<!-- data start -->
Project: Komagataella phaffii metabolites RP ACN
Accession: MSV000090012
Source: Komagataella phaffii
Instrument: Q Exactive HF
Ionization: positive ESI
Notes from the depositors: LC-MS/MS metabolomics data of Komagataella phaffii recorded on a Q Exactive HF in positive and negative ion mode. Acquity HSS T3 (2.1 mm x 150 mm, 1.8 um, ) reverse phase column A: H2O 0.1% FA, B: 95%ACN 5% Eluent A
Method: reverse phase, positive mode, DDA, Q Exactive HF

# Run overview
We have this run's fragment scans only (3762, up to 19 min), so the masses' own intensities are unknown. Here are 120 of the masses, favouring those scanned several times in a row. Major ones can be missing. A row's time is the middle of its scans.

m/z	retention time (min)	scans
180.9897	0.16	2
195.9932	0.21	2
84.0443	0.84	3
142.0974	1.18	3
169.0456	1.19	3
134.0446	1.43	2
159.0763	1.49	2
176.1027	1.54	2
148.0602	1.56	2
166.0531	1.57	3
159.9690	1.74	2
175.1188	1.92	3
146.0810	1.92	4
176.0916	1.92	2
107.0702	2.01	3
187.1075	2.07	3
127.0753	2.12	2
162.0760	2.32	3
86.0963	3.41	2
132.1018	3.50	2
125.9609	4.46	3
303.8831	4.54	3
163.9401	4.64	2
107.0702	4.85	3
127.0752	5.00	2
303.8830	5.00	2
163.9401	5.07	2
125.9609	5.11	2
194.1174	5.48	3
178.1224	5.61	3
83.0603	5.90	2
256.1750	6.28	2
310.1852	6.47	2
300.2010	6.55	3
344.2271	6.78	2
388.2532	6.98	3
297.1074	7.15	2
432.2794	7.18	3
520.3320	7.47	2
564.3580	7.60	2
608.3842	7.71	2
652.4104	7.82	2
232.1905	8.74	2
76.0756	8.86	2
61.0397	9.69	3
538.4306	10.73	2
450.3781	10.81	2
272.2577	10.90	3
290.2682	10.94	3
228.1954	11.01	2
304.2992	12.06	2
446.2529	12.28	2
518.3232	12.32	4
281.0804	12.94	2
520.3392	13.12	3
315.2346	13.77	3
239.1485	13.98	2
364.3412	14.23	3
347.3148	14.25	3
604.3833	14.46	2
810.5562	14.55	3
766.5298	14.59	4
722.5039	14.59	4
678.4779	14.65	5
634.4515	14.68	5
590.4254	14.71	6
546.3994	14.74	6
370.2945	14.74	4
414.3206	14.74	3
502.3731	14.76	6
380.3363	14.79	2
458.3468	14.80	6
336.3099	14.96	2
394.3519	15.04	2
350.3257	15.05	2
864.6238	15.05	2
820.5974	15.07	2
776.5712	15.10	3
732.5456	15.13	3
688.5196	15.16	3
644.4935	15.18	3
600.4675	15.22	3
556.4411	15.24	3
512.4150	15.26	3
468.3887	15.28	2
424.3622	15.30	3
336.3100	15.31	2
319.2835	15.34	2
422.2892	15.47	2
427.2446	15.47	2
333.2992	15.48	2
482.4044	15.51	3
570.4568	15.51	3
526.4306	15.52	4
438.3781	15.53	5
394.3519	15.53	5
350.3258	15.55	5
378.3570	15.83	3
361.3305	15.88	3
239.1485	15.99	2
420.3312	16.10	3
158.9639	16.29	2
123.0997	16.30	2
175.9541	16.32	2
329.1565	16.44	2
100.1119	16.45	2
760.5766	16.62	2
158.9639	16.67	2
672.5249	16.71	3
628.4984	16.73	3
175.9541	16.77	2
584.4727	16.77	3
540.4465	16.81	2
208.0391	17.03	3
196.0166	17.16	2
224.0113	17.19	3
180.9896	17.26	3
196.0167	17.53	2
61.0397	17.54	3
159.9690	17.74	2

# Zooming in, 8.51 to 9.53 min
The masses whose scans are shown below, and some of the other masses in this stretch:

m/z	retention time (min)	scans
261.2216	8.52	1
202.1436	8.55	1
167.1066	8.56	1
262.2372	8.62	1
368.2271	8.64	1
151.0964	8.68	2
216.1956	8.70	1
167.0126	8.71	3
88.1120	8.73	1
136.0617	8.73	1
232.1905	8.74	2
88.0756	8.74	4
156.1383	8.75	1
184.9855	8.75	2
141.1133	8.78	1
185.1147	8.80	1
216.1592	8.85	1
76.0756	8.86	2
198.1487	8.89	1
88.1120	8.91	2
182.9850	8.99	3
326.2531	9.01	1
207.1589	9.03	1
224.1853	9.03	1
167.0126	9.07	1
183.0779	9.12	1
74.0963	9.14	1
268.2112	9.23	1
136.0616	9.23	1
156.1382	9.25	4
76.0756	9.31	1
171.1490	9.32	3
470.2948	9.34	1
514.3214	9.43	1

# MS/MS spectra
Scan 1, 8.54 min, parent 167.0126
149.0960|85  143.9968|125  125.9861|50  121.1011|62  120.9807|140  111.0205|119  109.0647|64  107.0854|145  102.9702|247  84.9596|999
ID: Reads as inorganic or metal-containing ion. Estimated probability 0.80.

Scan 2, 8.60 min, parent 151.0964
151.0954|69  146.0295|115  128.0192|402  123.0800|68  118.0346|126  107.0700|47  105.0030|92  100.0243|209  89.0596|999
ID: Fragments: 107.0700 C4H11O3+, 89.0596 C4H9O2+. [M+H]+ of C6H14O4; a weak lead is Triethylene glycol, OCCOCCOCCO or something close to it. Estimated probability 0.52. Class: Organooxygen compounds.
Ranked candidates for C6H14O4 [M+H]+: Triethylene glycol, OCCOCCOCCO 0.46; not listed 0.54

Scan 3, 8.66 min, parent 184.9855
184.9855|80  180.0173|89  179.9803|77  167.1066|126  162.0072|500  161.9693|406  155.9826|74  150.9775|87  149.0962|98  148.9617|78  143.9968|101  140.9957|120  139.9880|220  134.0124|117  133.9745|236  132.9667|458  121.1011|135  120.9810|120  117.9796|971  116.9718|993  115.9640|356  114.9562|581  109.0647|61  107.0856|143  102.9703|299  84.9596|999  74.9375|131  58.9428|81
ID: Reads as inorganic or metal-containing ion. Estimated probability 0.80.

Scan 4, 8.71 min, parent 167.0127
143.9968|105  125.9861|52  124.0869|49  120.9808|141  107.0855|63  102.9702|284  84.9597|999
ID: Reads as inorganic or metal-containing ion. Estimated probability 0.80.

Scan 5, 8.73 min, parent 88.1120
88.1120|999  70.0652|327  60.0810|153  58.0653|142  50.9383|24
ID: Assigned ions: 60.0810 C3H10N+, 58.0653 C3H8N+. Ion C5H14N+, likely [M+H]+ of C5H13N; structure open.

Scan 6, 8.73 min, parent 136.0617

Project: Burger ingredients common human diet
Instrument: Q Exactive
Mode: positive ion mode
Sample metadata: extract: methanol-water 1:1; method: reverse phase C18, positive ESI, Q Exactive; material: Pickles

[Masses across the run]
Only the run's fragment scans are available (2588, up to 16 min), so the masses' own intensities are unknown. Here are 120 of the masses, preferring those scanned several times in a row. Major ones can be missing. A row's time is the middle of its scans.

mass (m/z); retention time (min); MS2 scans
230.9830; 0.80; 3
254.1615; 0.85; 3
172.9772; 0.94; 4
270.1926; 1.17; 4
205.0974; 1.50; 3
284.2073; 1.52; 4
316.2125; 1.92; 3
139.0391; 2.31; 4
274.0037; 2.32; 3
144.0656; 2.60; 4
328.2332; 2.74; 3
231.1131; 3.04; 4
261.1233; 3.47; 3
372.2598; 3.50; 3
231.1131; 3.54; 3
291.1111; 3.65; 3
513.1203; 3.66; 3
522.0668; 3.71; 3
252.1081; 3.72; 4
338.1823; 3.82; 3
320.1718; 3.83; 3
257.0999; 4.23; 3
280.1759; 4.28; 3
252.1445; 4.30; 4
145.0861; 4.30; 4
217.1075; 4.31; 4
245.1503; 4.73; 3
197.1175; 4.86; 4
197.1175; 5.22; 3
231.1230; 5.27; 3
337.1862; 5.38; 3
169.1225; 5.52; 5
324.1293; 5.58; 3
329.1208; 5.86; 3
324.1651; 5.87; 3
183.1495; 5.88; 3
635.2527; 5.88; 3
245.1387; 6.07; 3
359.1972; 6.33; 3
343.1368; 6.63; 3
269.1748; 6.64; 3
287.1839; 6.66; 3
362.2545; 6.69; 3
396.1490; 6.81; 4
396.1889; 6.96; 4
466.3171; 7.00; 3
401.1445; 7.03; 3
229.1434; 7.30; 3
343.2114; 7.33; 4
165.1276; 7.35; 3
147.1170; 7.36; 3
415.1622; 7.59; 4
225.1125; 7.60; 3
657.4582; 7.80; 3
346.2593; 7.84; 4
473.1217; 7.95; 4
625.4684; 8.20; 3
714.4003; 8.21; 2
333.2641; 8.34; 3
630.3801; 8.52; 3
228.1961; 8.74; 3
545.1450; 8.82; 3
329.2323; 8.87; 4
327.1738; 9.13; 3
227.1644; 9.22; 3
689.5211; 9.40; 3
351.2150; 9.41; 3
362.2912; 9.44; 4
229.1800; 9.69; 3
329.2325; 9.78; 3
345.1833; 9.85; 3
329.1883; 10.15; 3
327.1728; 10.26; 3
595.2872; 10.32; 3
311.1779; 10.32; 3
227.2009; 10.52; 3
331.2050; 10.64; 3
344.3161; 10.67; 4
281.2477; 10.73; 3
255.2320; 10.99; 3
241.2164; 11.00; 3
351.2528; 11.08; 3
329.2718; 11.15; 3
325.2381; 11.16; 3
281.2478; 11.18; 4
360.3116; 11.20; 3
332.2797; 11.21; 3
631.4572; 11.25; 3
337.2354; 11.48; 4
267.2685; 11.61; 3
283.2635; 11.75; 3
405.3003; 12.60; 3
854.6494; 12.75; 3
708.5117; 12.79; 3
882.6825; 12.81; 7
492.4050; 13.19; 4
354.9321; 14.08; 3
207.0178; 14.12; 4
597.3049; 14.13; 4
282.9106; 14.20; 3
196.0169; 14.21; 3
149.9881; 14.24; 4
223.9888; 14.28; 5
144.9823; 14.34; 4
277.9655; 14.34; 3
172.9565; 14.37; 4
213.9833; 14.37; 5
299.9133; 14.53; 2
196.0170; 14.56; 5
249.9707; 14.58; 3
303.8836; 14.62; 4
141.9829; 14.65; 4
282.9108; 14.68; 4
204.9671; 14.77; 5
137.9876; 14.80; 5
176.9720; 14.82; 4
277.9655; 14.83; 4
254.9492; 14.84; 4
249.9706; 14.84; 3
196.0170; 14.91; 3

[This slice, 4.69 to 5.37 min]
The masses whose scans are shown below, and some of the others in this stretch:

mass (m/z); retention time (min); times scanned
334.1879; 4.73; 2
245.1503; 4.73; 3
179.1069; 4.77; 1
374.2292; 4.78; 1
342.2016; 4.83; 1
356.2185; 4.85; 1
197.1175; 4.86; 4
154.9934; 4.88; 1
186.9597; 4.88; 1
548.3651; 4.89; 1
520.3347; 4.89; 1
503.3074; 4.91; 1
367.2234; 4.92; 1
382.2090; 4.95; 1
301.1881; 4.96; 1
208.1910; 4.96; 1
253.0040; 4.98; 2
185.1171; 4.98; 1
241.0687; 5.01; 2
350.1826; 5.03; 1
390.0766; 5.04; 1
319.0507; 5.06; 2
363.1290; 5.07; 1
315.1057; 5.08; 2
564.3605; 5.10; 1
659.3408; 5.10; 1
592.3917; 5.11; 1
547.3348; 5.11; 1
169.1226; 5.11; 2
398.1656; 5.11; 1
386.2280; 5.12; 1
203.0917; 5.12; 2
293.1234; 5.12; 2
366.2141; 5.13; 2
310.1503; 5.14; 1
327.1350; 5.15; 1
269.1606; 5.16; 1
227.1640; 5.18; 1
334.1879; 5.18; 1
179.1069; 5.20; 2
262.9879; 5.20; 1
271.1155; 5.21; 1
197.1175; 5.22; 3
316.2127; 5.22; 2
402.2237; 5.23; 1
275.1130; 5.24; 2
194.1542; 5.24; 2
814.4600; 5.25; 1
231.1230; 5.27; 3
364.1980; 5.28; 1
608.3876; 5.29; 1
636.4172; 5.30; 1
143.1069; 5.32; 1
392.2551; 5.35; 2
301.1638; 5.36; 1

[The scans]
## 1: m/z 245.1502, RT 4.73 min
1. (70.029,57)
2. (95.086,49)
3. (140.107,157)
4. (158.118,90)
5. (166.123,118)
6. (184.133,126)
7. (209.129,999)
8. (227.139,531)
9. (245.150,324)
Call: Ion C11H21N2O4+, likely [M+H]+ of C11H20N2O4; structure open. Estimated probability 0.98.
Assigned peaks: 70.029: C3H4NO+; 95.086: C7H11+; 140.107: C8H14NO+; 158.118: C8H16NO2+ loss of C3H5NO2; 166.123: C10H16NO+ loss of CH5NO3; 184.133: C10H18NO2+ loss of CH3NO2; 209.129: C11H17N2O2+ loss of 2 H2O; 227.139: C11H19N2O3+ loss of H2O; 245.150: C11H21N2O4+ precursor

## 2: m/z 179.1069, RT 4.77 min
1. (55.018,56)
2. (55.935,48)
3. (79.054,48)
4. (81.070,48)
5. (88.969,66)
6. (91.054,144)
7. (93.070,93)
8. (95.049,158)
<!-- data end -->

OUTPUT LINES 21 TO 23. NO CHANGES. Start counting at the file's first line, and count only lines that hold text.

159.9690	1.74	2
175.1188	1.92	3
146.0810	1.92	4